Childhood & Early Life
Ivan III Vasilyevich was born on January 22, 1440, in the Grand Duchy of Moscow, as the oldest child of Vasili II of Russia, Grand Prince of Moscow, and Maria of Borovsk. He was born in the midst of the greatest civil war of Old Russian history and was only five when his father was captured and blinded by his cousin during an unsuccessful coup.
Ivan, who was initially hidden in a monastery before being smuggled to safety, was eventually given away to his father's opponents, who had exiled Vasili II. Thanks to his supporters, his father was called back and was able to regain the throne, following which he declared ten-year-old Ivan his co-ruler to secure his succession.
Ivan III was seven when he was solemnly affianced to Maria of Tver, the daughter of the Grand Prince of Tver, a political arrangement that emerged out of a land acquisition by his family. He married her at the age of 12 in 1452 and for the next ten years, followed his father around as his co-regent and gained experience in governance and the art of war.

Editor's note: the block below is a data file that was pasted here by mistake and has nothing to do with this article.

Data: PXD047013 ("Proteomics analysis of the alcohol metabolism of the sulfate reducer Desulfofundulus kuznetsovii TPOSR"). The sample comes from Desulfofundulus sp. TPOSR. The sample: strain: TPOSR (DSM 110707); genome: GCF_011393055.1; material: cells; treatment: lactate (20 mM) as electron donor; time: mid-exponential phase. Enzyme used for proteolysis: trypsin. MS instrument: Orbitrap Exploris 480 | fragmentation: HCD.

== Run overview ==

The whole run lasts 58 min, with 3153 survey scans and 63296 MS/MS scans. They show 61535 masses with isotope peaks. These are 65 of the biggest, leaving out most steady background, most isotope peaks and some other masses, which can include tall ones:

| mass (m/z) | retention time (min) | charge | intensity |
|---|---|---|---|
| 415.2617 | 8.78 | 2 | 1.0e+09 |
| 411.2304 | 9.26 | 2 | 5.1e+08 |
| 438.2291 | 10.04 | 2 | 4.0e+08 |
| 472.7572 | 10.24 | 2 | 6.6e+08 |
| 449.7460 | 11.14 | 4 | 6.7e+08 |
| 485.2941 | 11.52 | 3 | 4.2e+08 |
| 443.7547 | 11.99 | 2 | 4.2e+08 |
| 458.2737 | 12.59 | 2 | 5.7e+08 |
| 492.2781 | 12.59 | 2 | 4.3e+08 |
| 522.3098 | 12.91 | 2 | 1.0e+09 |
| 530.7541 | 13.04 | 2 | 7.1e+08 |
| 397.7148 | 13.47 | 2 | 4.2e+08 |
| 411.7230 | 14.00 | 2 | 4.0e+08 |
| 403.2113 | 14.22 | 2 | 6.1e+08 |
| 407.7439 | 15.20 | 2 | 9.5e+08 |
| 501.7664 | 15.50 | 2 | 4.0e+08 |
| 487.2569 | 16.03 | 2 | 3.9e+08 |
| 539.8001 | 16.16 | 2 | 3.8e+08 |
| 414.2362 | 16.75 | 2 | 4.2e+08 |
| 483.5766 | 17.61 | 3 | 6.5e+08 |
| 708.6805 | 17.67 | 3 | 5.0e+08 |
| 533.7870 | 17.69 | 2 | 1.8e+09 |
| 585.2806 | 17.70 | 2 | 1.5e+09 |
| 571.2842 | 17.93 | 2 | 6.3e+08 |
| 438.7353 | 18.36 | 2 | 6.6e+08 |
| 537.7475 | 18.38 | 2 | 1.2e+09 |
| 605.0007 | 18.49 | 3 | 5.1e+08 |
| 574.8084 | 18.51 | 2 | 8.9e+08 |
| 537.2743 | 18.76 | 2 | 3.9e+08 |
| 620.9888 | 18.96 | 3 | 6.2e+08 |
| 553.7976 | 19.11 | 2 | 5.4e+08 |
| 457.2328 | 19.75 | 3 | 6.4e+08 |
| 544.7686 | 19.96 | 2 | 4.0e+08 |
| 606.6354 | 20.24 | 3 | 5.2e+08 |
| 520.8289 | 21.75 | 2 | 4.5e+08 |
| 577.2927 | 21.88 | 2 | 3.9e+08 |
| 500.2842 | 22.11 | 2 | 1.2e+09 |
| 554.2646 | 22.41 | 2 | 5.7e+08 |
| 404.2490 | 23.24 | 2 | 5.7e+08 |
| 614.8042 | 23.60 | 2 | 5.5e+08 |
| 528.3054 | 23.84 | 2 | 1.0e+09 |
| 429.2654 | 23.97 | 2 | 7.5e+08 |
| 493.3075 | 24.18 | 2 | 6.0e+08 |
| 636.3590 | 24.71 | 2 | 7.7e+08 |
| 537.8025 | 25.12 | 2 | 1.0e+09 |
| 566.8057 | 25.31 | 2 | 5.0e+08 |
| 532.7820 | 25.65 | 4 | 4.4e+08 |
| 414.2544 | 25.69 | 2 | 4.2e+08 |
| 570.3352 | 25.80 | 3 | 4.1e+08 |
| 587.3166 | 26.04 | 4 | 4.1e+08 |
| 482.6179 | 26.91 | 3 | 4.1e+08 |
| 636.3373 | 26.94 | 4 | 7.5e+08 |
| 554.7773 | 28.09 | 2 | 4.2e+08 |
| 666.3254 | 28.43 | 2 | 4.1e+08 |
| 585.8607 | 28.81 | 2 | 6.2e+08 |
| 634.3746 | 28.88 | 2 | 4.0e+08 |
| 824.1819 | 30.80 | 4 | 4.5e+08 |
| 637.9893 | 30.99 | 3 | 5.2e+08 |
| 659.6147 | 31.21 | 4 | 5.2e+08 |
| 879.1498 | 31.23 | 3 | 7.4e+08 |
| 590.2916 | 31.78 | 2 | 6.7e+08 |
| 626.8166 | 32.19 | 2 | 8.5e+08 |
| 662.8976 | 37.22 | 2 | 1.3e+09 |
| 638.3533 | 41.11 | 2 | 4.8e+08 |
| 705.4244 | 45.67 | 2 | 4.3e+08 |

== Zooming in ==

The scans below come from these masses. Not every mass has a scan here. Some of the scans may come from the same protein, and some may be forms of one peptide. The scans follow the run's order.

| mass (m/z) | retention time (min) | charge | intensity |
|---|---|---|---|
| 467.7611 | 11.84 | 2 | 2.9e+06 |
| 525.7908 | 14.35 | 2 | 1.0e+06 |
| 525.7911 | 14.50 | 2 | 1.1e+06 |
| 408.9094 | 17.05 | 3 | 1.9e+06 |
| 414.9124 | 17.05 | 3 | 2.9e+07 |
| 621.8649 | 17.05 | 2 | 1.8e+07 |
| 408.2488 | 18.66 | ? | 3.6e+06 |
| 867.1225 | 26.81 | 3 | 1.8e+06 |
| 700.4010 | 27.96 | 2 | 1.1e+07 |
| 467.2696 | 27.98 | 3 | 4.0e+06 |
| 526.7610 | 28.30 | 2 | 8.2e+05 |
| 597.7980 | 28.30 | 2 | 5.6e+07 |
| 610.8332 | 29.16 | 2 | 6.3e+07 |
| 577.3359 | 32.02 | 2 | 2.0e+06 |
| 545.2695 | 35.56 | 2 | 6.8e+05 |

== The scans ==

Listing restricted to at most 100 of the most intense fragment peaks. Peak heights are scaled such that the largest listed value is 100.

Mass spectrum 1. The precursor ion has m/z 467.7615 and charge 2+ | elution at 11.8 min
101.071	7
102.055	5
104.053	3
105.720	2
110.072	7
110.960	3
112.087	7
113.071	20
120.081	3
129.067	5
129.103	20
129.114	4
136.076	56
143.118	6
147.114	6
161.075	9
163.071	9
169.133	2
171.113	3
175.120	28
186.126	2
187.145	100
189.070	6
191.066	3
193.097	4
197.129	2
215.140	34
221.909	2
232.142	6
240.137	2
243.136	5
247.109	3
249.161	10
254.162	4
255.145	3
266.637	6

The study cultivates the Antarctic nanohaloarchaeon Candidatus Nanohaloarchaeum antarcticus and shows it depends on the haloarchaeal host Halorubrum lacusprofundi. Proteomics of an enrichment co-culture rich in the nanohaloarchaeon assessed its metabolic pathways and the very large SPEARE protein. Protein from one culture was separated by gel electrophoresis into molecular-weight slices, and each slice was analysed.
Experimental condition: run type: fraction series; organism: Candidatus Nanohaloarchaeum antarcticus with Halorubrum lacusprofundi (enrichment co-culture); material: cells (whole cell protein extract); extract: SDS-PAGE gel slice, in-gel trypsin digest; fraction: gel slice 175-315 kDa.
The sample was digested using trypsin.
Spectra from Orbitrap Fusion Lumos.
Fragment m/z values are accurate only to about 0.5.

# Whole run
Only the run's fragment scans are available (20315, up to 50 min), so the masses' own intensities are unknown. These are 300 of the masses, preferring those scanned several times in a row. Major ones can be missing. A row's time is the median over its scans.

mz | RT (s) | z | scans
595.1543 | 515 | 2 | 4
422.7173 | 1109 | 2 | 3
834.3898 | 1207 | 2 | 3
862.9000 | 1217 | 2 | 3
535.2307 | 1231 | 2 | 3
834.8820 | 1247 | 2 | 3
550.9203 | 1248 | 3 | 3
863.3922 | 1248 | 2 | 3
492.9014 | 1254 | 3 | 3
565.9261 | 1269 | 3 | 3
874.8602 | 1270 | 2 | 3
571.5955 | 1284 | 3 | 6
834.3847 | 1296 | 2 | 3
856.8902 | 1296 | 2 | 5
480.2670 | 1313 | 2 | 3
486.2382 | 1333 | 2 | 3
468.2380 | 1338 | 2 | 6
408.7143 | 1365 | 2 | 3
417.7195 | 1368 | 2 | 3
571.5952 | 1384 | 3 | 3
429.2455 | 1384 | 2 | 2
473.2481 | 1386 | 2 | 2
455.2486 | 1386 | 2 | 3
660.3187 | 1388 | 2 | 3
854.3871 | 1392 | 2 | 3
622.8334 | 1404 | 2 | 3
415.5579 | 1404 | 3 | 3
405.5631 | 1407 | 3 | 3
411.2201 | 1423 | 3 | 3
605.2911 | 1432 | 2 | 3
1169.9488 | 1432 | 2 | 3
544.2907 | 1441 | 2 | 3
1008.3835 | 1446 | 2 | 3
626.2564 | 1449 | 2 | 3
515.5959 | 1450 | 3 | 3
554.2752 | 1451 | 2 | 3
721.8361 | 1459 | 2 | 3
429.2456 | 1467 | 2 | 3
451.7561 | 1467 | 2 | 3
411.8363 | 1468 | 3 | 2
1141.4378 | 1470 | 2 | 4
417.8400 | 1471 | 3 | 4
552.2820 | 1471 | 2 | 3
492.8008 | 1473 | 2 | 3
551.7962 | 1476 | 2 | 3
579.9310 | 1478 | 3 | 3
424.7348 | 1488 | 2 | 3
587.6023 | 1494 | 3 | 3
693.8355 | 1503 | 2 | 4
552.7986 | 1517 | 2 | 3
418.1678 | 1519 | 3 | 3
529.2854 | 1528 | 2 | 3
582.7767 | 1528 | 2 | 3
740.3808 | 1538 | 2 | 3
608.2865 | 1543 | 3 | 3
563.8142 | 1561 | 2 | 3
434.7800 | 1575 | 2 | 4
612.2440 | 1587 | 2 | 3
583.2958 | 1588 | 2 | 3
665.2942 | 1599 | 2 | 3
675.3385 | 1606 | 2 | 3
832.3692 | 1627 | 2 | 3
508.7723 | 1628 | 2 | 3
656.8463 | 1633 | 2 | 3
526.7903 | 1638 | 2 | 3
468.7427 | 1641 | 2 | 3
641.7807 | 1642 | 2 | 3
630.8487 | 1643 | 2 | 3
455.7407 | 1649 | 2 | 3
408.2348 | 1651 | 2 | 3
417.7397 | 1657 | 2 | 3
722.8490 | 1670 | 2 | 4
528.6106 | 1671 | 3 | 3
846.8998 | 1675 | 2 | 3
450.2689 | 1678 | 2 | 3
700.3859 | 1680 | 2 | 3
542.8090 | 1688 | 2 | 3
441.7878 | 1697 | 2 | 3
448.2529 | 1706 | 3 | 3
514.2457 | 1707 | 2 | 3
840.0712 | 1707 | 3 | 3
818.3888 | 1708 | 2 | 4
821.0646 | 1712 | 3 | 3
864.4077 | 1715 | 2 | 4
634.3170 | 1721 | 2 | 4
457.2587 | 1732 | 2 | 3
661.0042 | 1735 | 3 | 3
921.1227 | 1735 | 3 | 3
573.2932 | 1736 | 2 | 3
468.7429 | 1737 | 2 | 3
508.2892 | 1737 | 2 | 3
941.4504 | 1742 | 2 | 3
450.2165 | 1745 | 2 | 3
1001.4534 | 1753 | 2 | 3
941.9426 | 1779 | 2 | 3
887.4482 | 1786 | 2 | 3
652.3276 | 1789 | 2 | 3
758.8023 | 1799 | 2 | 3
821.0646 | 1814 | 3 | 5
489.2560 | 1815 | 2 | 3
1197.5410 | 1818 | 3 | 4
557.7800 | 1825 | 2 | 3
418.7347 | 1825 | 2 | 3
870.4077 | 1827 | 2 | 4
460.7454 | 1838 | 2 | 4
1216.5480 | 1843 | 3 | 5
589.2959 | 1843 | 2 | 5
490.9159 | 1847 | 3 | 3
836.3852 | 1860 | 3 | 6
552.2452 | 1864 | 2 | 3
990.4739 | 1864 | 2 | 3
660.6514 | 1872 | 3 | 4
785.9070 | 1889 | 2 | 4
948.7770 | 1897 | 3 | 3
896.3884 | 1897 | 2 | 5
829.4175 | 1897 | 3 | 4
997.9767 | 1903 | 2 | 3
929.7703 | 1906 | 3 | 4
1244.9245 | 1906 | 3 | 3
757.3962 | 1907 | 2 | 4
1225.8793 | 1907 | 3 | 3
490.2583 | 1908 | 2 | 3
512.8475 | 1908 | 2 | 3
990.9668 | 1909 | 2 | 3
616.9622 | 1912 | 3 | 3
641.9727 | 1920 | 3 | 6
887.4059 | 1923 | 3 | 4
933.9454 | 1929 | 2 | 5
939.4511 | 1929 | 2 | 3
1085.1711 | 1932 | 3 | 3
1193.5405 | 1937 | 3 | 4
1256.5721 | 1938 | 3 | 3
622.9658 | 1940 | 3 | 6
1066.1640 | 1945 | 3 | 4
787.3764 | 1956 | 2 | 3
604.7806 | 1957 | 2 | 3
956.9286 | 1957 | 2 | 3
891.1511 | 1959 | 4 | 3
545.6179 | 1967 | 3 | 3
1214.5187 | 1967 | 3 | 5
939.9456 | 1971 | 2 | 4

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Ivan III of Russia succeeded his father as Grand Prince of Moscow after his death on March 27, 1462, and peacefully ruled for the first five years of his reign. He was a tributary of the Khan of the Golden Horde when he ascended the throne and soon began re-conquering lands ruled by his forefathers, starting with the annexation of Yaroslavl in 1463.
In 1467, the fragile peace between the Khanate of Kazan and Muscovite Russia was broken after Ivan launched a campaign against Ibrahim of Kazan in support of his ally Qasim Khan. The same year, his wife Maria died, possibly due to poisoning, raising questions about the future of their only son, Ivan Ivanovich, and prompting him to contemplate another marriage.
In 1469, Pope Paul II sought to bind Muscovy to the Holy See by proposing the marriage of Ivan III and Zoë Palaiologina, niece of the last Byzantine emperor Constantine XI. Since the fall of Constantinople, Russians were already propagating the idea of Moscow as the Third Rome, because of which this proposal aligned well with the Muscovites.